Let’s say you own a website that sells bicycles. Someone seeing your page decides that’s the perfect bicycle for me and decides to order one. At your website, a variety of methods for customers to pay for their orders is provided. All of the usual methods such as credit/debit card, PayPal or check are there. If the customer chooses to pay by check, instructions include the proviso that the order does not ship until the check has cleared. The reason for that is obvious. How will you know the check is any good unless you try to cash it.
The card companies have vetted the customers well enough that they are willing to risk the few bad apples that will thwart careful scrutiny. If a card is stolen, it has not yet been reported. Or, if the customer doesn’t have enough credit and they are unable to stop the transaction, the banks have enough information to successfully pursue payment. In that case, they do not have to assign a waiting period. But, with all of these procedures and devices for ensuring payment, there is still a huge fraud rate in the credit/debit card industry. The recent proliferation of cards with chips has improved the situation somewhat. There is also the enormous expense to the merchant by the banks for this money handling. Rates vary from 2.35% to 6%. There are also fees to the customers, though those might be hidden. After all, the merchant fees paid to banks must come from somewhere.
Bitcoin does away with all of that. If your site accepted Bitcoin, the customer would read you address into his Bitcoin Wallet and send you Bitcoin. The Bitcoin would arrive instantly. The transaction would be complete. It’s that simple. Done. Over. Finished. No fees. No waiting period. No risk of non-payment. No lack of credit. No bounced checks. That’s the beauty of Bitcoin.
When Jamie Dimon said Bitcoin was a FAKE, the market paused and many took notice. In fact, the fall in the price of Bitcoin for the next two weeks could be directly attributed to his comments. But, think about it. What else could he say? Just eighteen months earlier he was quoted at a meeting of bankers as saying “Bitcoin will eat your lunch.” He is not naive regarding Bitcoin’s potential. As the de facto chairman of the banking industry, today he must defend the realm. Of course, he is going to call Bitcoin a fraud.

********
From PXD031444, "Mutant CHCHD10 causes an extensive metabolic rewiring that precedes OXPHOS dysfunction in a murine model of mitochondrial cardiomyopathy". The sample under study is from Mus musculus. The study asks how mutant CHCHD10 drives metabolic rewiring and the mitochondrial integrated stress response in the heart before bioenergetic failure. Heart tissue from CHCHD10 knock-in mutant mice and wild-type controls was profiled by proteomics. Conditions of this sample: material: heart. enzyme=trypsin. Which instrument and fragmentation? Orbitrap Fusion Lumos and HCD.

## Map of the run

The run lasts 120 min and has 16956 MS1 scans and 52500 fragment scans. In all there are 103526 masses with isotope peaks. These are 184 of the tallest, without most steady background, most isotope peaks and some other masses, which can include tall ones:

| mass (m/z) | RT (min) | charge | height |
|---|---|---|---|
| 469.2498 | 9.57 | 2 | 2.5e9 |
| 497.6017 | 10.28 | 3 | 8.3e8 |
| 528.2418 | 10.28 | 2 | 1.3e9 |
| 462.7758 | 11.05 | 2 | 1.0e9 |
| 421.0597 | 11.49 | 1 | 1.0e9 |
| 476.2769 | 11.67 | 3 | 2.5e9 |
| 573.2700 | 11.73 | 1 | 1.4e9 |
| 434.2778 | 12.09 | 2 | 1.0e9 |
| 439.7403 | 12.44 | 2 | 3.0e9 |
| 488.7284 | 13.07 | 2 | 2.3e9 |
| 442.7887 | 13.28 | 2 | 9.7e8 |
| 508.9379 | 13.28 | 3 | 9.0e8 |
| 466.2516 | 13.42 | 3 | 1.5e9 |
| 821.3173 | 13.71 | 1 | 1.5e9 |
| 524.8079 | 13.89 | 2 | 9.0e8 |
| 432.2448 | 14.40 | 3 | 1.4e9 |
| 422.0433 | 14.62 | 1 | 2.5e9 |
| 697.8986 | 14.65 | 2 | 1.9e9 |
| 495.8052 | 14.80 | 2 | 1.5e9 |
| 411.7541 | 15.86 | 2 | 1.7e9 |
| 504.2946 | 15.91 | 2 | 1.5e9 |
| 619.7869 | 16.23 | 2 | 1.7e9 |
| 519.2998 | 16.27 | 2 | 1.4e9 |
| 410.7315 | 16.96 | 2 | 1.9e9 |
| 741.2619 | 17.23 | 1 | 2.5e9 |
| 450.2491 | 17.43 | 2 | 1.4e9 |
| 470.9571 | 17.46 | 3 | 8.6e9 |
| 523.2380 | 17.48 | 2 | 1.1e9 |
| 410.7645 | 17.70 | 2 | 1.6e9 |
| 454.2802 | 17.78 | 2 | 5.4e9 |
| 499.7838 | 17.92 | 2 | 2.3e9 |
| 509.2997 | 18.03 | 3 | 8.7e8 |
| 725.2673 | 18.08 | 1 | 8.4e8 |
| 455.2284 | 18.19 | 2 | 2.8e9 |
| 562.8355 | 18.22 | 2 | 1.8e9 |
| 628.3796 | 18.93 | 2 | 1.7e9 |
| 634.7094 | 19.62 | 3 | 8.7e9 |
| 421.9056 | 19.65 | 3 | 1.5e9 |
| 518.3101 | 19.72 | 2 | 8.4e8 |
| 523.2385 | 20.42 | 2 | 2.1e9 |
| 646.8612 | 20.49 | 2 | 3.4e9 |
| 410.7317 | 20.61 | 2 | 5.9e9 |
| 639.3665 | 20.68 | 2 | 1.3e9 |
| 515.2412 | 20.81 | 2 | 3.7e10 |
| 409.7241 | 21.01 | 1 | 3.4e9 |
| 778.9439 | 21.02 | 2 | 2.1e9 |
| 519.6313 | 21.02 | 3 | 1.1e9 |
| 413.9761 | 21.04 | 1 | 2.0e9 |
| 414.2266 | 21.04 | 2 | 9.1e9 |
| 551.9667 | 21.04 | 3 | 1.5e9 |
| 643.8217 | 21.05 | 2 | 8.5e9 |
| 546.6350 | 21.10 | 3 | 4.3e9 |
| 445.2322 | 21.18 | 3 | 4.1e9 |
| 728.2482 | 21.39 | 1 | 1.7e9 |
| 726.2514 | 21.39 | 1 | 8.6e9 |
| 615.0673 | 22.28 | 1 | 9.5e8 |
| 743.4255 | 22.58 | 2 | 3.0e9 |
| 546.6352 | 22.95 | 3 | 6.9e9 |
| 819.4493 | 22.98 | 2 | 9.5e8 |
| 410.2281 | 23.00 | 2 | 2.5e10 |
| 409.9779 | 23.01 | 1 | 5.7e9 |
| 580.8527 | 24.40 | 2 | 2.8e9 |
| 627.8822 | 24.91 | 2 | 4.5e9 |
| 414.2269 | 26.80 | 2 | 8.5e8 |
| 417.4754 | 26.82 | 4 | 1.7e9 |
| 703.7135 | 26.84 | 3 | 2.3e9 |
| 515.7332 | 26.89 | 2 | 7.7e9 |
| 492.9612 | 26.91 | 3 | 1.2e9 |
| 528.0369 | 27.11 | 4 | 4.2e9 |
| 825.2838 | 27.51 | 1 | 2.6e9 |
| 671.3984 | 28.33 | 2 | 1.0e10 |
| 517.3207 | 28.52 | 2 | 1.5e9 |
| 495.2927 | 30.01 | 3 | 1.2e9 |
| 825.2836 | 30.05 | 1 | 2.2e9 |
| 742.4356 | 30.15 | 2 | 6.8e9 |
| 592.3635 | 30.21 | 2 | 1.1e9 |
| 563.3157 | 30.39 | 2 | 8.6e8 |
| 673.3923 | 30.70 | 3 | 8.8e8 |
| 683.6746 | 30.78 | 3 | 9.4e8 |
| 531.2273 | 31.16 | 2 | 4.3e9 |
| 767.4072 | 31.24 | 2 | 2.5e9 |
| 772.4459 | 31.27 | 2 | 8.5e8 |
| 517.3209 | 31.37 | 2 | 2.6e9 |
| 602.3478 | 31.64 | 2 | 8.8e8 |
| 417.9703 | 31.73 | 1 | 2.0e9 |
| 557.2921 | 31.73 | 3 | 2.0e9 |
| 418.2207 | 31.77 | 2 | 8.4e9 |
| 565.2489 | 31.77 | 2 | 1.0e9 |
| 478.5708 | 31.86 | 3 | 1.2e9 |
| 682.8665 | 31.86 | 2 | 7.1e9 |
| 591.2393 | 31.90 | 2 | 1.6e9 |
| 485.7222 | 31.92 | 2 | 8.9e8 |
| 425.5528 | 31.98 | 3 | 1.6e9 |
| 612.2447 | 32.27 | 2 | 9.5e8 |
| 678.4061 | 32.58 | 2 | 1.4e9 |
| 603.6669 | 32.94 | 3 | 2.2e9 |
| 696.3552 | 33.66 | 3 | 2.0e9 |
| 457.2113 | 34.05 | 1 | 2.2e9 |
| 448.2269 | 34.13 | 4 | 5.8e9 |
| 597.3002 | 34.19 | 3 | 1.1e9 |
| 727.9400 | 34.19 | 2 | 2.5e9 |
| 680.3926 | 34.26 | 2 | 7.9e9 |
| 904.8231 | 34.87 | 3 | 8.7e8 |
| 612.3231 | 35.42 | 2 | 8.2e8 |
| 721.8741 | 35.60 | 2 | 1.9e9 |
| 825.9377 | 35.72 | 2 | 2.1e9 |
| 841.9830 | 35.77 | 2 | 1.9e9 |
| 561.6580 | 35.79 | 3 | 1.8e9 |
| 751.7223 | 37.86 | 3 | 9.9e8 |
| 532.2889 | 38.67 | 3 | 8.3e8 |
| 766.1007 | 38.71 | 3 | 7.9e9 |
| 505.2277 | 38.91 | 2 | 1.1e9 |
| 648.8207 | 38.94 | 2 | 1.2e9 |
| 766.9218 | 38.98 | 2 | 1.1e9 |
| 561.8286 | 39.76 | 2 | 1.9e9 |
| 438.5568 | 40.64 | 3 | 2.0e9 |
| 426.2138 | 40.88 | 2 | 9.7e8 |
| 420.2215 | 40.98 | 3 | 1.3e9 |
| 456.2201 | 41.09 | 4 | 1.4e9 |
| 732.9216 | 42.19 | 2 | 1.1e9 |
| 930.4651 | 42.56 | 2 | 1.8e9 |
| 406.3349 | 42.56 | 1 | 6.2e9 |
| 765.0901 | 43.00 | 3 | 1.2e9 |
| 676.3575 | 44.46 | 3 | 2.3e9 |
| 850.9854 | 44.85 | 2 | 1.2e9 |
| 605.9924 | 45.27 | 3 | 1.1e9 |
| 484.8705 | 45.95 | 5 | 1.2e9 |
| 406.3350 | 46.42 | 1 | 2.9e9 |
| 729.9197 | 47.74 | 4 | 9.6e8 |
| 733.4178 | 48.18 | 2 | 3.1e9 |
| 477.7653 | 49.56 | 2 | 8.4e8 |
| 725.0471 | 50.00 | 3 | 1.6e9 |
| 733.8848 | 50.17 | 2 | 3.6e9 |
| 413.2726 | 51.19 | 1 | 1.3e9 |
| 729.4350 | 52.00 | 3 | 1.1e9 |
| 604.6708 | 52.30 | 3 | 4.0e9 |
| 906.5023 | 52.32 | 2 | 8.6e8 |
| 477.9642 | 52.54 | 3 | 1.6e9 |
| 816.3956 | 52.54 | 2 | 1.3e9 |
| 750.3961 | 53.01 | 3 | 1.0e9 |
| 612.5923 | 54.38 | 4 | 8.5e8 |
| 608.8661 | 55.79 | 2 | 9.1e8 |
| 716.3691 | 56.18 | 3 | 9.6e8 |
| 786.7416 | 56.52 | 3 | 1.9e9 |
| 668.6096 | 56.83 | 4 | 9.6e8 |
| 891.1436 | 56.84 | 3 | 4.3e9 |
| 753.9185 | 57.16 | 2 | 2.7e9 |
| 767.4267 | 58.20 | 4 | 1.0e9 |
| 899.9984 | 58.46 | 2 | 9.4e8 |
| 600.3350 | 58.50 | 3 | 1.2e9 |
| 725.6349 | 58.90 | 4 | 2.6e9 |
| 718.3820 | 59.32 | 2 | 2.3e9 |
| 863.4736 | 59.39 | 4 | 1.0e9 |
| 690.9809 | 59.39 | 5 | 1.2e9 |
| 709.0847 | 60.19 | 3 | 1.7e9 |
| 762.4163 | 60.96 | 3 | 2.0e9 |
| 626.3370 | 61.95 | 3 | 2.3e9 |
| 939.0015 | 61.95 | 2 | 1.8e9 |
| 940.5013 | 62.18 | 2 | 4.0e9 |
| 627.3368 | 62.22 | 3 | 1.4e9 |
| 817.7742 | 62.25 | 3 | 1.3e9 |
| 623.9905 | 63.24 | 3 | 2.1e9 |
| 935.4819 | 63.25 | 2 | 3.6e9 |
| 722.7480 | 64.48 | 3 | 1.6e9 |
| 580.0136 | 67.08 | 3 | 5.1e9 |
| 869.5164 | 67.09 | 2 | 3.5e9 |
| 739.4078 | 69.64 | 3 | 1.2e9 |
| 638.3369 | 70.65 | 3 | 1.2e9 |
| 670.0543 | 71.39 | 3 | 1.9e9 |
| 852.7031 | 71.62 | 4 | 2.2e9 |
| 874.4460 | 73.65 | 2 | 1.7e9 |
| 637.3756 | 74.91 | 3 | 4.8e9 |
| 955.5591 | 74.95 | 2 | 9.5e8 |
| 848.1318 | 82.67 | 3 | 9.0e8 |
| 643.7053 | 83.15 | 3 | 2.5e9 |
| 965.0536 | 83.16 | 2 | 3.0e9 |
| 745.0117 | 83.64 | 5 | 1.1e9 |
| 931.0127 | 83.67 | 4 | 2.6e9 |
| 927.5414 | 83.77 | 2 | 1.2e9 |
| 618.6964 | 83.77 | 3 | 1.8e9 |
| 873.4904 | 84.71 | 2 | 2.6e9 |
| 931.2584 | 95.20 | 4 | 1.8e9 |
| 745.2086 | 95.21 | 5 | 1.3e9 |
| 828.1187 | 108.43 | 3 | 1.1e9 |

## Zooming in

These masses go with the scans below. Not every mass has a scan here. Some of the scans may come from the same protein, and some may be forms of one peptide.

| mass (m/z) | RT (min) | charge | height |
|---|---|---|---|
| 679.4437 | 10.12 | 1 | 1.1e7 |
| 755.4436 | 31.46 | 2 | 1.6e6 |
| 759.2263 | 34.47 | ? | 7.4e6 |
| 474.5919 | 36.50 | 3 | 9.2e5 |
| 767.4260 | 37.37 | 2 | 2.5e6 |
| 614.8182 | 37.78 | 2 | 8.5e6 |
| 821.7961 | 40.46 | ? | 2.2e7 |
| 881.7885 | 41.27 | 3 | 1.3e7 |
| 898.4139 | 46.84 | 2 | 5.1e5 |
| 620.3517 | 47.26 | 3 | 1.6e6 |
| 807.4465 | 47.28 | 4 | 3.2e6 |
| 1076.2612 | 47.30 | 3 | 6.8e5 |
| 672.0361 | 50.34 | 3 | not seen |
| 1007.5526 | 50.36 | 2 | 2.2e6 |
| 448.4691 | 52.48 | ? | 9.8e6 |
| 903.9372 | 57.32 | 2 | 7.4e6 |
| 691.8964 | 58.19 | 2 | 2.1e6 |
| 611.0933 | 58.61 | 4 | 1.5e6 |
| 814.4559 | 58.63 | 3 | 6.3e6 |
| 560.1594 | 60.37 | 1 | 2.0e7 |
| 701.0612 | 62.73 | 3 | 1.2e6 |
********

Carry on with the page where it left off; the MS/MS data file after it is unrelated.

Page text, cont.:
Do you believe the CEO of Exxon Mobil when he says there’s no such thing as global warming?
No, but we watch our coastal cities sink beneath the waves, while these thieves pursue the all-mighty dollar.
Our global commerce is hourglass shaped and banks are at the neck of the funnel taking their toll on everything that passes through. We are moving to a cashless society and MasterCard and Visa are positioned to take their fees on every single financial transaction everywhere, all the time. The transfer of funds, bearer instruments, the international exchange rates, the currency exchange, loans, certificates of deposit, savings accounts, stocks and bonds, all must pay the banks a fee simply for being. Of course, Jamie Dimon warns Bitcoin is to be feared. He knows Bitcoin will eat his lunch.
Micropayments are very small monetary transactions for goods and services that may only be fractions of a cent. One reason for micropayments is to be able to charge a fee for work that is truly in proportion to the size of the work done. Instead of paying an author for a complete book, pay by the word, for example. Though the author would have received thousands of dollars for writing a complete book, the author can now get paid, even when just a few words are written. If the writing of a book were to receive $10,000. and the book was 200 pages in length, it would typically have about 55,000 words. With micropayments, an author could receive pay equal to the rate for which she writes a book but only for a few words at a time. The author would receive $0.18 cents per written word. That would be a form of micropayment. There are many online activities that are ideally suited for this type of financial arrangement.
A company could sell computer processor time by the cycle. A cycle could only last a millisecond and the fee could be $0.0001 cents. The processor could be used throughout the day but only for a few milliseconds at a time. Nevertheless, the thousands of milliseconds could add up to a sizable sum. This type of arrangement, though desirable, never quite worked properly because credit card accounts such as Mastercard and Visa charge a processing fee of $0.30 plus a percent of the amount of the transaction. Even though the amount was very small, there would still be a $0.30 fee which made this type of arrangement difficult to handle with credit cards.
Some companies have tried to find a way around the minimum payment problem by using an account which accumulates fees until there is an agreed-upon sum. Then, and only then can a credit card payment be made. Amazon, Facebook, and Google tried various ways to pay owners for advertisements placed on their websites. There would be very small amounts and often added up to pennies even when the web-traffic was good. Amazon, for example, found it prohibitive to make frequent payments and so Amazon partners were paid a minimum of $25.00 at a time. With bitcoin, each and every payment could be made for the exact amount required with a small mining fee attached to every transaction. Bitcoin might be the solution micropayment opportunities have been looking.